Caernarfon, Gwynedd GenealogyEdit This Page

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WalesGotoarrow.pngCaernarfonshireGotoarrow.png Caernarfonshire ParishesGotoarrow.pngCaernarfon

Contents

History

In 1868: "CARNARVON, (or Caernarvon), a market town, port, municipal and parliamentary borough, in the parish of Llanbeblig, hundred of Is-Gorfai, in the county of Carnarvon, of which it is the chief town. It is 235 miles to the N.W. of London by road, or 240 miles by railway... Carnarvon is pleasantly situated on the E. side of the Menai Strait, where the river Seiont falls into it. Close by is the site of the Roman station Segontium, the most important in North Wales, and which was also named Caer Custeint, or "fort of Constantine," and Caer-yn-Arvon, from its situation opposite to Mona, the Isle of Anglesey. Watling Street connected Segontium with Deva (Chester)." [From The National Gazetteer of Great Britain and Ireland (1868)]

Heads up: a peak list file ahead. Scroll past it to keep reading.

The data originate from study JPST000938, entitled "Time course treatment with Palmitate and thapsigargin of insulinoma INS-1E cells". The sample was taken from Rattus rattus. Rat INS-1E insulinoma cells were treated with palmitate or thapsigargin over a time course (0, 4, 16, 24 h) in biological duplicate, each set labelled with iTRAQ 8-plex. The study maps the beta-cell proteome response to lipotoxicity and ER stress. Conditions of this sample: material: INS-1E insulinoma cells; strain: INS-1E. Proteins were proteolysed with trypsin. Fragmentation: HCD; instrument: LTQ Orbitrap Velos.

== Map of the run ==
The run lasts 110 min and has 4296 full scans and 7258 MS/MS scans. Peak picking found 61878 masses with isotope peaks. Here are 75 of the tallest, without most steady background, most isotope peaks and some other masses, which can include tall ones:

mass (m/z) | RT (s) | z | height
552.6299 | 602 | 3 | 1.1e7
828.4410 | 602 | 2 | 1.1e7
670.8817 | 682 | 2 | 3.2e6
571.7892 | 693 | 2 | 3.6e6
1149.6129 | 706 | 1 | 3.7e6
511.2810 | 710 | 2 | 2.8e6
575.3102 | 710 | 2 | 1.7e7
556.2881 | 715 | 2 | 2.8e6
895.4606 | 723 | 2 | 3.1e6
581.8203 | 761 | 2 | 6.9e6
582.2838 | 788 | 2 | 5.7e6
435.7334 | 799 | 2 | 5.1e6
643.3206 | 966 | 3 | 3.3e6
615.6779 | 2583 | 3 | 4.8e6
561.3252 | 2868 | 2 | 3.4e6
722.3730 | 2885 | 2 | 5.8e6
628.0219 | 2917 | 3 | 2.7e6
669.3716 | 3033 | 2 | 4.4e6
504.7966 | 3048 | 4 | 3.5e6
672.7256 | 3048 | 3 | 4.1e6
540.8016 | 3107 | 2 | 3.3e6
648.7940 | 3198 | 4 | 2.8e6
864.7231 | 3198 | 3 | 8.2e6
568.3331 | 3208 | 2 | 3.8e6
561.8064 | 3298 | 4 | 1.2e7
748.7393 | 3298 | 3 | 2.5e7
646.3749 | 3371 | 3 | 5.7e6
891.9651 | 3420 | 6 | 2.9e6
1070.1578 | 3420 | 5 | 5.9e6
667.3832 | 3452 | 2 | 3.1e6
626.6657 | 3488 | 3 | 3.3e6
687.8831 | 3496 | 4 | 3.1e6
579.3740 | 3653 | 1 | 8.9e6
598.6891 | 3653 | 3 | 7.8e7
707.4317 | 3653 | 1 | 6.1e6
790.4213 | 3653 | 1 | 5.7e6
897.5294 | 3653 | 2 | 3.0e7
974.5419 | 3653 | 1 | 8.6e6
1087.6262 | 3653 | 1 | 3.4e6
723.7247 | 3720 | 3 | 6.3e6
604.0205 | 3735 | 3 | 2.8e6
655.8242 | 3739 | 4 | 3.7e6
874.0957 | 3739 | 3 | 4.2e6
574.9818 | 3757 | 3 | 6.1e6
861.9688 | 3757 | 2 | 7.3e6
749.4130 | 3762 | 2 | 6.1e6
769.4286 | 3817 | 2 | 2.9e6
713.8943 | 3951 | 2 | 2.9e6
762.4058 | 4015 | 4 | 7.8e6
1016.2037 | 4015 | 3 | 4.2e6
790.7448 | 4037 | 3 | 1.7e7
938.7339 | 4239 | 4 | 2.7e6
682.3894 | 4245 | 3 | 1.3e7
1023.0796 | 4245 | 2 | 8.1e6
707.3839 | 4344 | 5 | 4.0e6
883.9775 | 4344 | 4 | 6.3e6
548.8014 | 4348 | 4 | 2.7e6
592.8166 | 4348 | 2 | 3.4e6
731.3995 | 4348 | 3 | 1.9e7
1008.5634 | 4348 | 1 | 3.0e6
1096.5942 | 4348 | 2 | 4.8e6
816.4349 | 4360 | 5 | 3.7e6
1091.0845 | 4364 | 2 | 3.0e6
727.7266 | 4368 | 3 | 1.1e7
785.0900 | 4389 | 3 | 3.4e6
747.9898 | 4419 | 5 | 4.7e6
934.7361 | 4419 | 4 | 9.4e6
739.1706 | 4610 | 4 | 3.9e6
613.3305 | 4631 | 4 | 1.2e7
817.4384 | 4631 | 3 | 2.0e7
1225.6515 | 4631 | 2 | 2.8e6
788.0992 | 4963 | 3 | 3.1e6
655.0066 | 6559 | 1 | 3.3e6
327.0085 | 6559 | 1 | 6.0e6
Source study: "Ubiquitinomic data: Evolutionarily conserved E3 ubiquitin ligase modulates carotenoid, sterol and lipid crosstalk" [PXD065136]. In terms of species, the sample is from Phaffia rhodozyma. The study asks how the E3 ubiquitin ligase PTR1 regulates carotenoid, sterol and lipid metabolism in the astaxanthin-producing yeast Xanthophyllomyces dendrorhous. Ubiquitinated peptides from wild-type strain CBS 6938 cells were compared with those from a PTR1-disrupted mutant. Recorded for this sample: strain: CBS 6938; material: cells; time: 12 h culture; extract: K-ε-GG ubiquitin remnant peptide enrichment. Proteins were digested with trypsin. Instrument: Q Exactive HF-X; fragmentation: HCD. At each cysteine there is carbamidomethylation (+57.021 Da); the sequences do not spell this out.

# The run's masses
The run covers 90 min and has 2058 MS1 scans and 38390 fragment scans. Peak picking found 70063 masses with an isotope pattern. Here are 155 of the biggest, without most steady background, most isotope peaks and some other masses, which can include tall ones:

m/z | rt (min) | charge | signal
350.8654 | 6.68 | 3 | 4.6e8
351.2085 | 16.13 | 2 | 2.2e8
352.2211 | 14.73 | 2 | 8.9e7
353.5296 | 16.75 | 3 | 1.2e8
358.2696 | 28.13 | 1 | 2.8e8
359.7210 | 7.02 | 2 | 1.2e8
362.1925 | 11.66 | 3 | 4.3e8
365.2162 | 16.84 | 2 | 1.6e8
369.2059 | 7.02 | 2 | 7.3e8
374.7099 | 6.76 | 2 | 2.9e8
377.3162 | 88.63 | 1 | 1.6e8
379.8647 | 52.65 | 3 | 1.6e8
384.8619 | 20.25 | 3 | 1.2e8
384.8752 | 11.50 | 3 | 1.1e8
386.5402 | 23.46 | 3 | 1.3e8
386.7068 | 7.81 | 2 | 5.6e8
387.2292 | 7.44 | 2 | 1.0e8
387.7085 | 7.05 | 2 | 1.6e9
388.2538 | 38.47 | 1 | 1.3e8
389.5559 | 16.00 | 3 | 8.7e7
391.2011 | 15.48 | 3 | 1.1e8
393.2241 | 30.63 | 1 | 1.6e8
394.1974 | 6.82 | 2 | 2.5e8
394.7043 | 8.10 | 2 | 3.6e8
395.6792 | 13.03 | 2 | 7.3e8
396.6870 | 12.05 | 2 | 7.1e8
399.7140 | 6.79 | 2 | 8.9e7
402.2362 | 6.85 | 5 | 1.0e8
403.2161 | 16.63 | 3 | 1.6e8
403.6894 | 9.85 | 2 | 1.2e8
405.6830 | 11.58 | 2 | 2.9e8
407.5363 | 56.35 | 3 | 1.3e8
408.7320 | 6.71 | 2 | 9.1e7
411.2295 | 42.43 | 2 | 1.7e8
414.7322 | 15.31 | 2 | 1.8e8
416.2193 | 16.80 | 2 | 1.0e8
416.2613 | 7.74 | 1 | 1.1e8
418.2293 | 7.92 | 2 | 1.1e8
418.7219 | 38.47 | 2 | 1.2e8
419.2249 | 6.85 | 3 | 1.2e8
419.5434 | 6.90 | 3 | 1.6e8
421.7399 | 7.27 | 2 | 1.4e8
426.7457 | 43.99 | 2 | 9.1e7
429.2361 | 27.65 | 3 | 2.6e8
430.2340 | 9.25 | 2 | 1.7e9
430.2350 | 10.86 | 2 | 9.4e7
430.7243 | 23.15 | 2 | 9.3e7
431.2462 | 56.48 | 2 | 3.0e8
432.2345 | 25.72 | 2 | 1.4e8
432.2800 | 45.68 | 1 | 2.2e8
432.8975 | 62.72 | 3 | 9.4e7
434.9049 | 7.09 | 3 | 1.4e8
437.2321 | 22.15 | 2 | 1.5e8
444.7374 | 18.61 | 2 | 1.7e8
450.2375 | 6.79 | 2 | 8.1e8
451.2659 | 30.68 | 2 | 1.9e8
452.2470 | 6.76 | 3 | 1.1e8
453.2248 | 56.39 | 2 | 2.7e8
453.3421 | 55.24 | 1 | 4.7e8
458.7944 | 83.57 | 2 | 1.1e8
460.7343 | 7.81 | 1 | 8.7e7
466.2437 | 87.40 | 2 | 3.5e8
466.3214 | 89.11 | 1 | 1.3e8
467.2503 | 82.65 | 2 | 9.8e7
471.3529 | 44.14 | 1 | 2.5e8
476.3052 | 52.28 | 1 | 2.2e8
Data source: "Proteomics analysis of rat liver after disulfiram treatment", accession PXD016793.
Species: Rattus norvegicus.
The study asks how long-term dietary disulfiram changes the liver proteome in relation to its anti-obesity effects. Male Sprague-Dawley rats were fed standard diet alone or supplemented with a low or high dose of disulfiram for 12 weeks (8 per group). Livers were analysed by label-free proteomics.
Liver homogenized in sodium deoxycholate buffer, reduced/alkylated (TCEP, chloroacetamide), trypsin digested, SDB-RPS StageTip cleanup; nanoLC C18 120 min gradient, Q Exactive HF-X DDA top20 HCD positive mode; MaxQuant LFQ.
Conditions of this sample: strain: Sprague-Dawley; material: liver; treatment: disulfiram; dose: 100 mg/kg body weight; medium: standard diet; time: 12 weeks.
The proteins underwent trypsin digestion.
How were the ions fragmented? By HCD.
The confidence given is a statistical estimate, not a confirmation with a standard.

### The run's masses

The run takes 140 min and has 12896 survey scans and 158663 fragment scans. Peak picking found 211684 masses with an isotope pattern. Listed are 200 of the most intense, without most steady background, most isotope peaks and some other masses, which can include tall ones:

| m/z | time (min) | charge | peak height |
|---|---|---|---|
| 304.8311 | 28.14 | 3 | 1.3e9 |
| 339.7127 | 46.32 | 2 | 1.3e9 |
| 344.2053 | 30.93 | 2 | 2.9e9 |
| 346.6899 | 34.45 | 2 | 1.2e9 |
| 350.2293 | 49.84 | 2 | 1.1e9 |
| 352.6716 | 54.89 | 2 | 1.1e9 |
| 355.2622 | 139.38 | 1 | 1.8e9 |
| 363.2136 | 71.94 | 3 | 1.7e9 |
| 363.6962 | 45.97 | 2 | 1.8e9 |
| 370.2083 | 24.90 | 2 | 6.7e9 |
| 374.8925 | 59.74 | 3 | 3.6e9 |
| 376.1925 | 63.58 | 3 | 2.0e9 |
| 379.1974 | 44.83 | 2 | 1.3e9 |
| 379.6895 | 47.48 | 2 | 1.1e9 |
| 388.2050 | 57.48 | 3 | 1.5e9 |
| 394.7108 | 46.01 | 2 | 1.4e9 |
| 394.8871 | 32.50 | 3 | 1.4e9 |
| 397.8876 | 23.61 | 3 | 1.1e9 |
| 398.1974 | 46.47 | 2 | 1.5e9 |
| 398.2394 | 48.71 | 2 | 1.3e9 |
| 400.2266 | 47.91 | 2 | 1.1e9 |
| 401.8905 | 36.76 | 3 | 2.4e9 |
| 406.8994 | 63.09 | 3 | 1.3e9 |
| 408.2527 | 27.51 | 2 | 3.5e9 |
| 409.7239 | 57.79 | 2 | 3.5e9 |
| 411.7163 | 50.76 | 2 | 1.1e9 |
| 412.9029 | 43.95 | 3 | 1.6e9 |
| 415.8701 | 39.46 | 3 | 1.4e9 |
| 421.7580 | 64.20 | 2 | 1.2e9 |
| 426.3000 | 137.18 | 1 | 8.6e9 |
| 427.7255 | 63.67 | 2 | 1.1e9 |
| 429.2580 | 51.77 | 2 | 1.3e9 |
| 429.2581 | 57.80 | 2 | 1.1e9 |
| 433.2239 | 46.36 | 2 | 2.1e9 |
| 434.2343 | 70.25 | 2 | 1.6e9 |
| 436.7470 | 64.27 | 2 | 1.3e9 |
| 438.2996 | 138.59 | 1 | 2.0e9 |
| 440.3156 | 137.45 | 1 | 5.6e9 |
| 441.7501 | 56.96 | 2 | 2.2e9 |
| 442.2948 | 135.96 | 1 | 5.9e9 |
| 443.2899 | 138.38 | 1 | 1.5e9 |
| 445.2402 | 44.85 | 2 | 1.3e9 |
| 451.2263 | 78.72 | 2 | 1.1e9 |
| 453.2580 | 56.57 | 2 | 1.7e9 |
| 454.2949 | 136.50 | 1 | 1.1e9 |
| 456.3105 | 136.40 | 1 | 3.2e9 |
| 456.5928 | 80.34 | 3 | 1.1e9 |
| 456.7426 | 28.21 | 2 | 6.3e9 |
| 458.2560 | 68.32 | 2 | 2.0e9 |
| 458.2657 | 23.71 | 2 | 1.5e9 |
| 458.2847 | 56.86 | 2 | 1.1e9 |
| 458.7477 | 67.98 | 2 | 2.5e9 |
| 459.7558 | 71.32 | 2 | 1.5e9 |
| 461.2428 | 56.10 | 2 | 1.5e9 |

For more information on Caernarfon see Genuiki

Administration

Years County
circa 1536 - 31 March 1974 Caernarfonshire
1 April 1974 - 31 March 1996 Gwynedd
from 1 April 1996 Gwynedd

Records

Civil Registration

Church Records

Census Records

Probate Records

Maps and Gazetteers

Vision of Britain - Caernarfon

Web Sites




 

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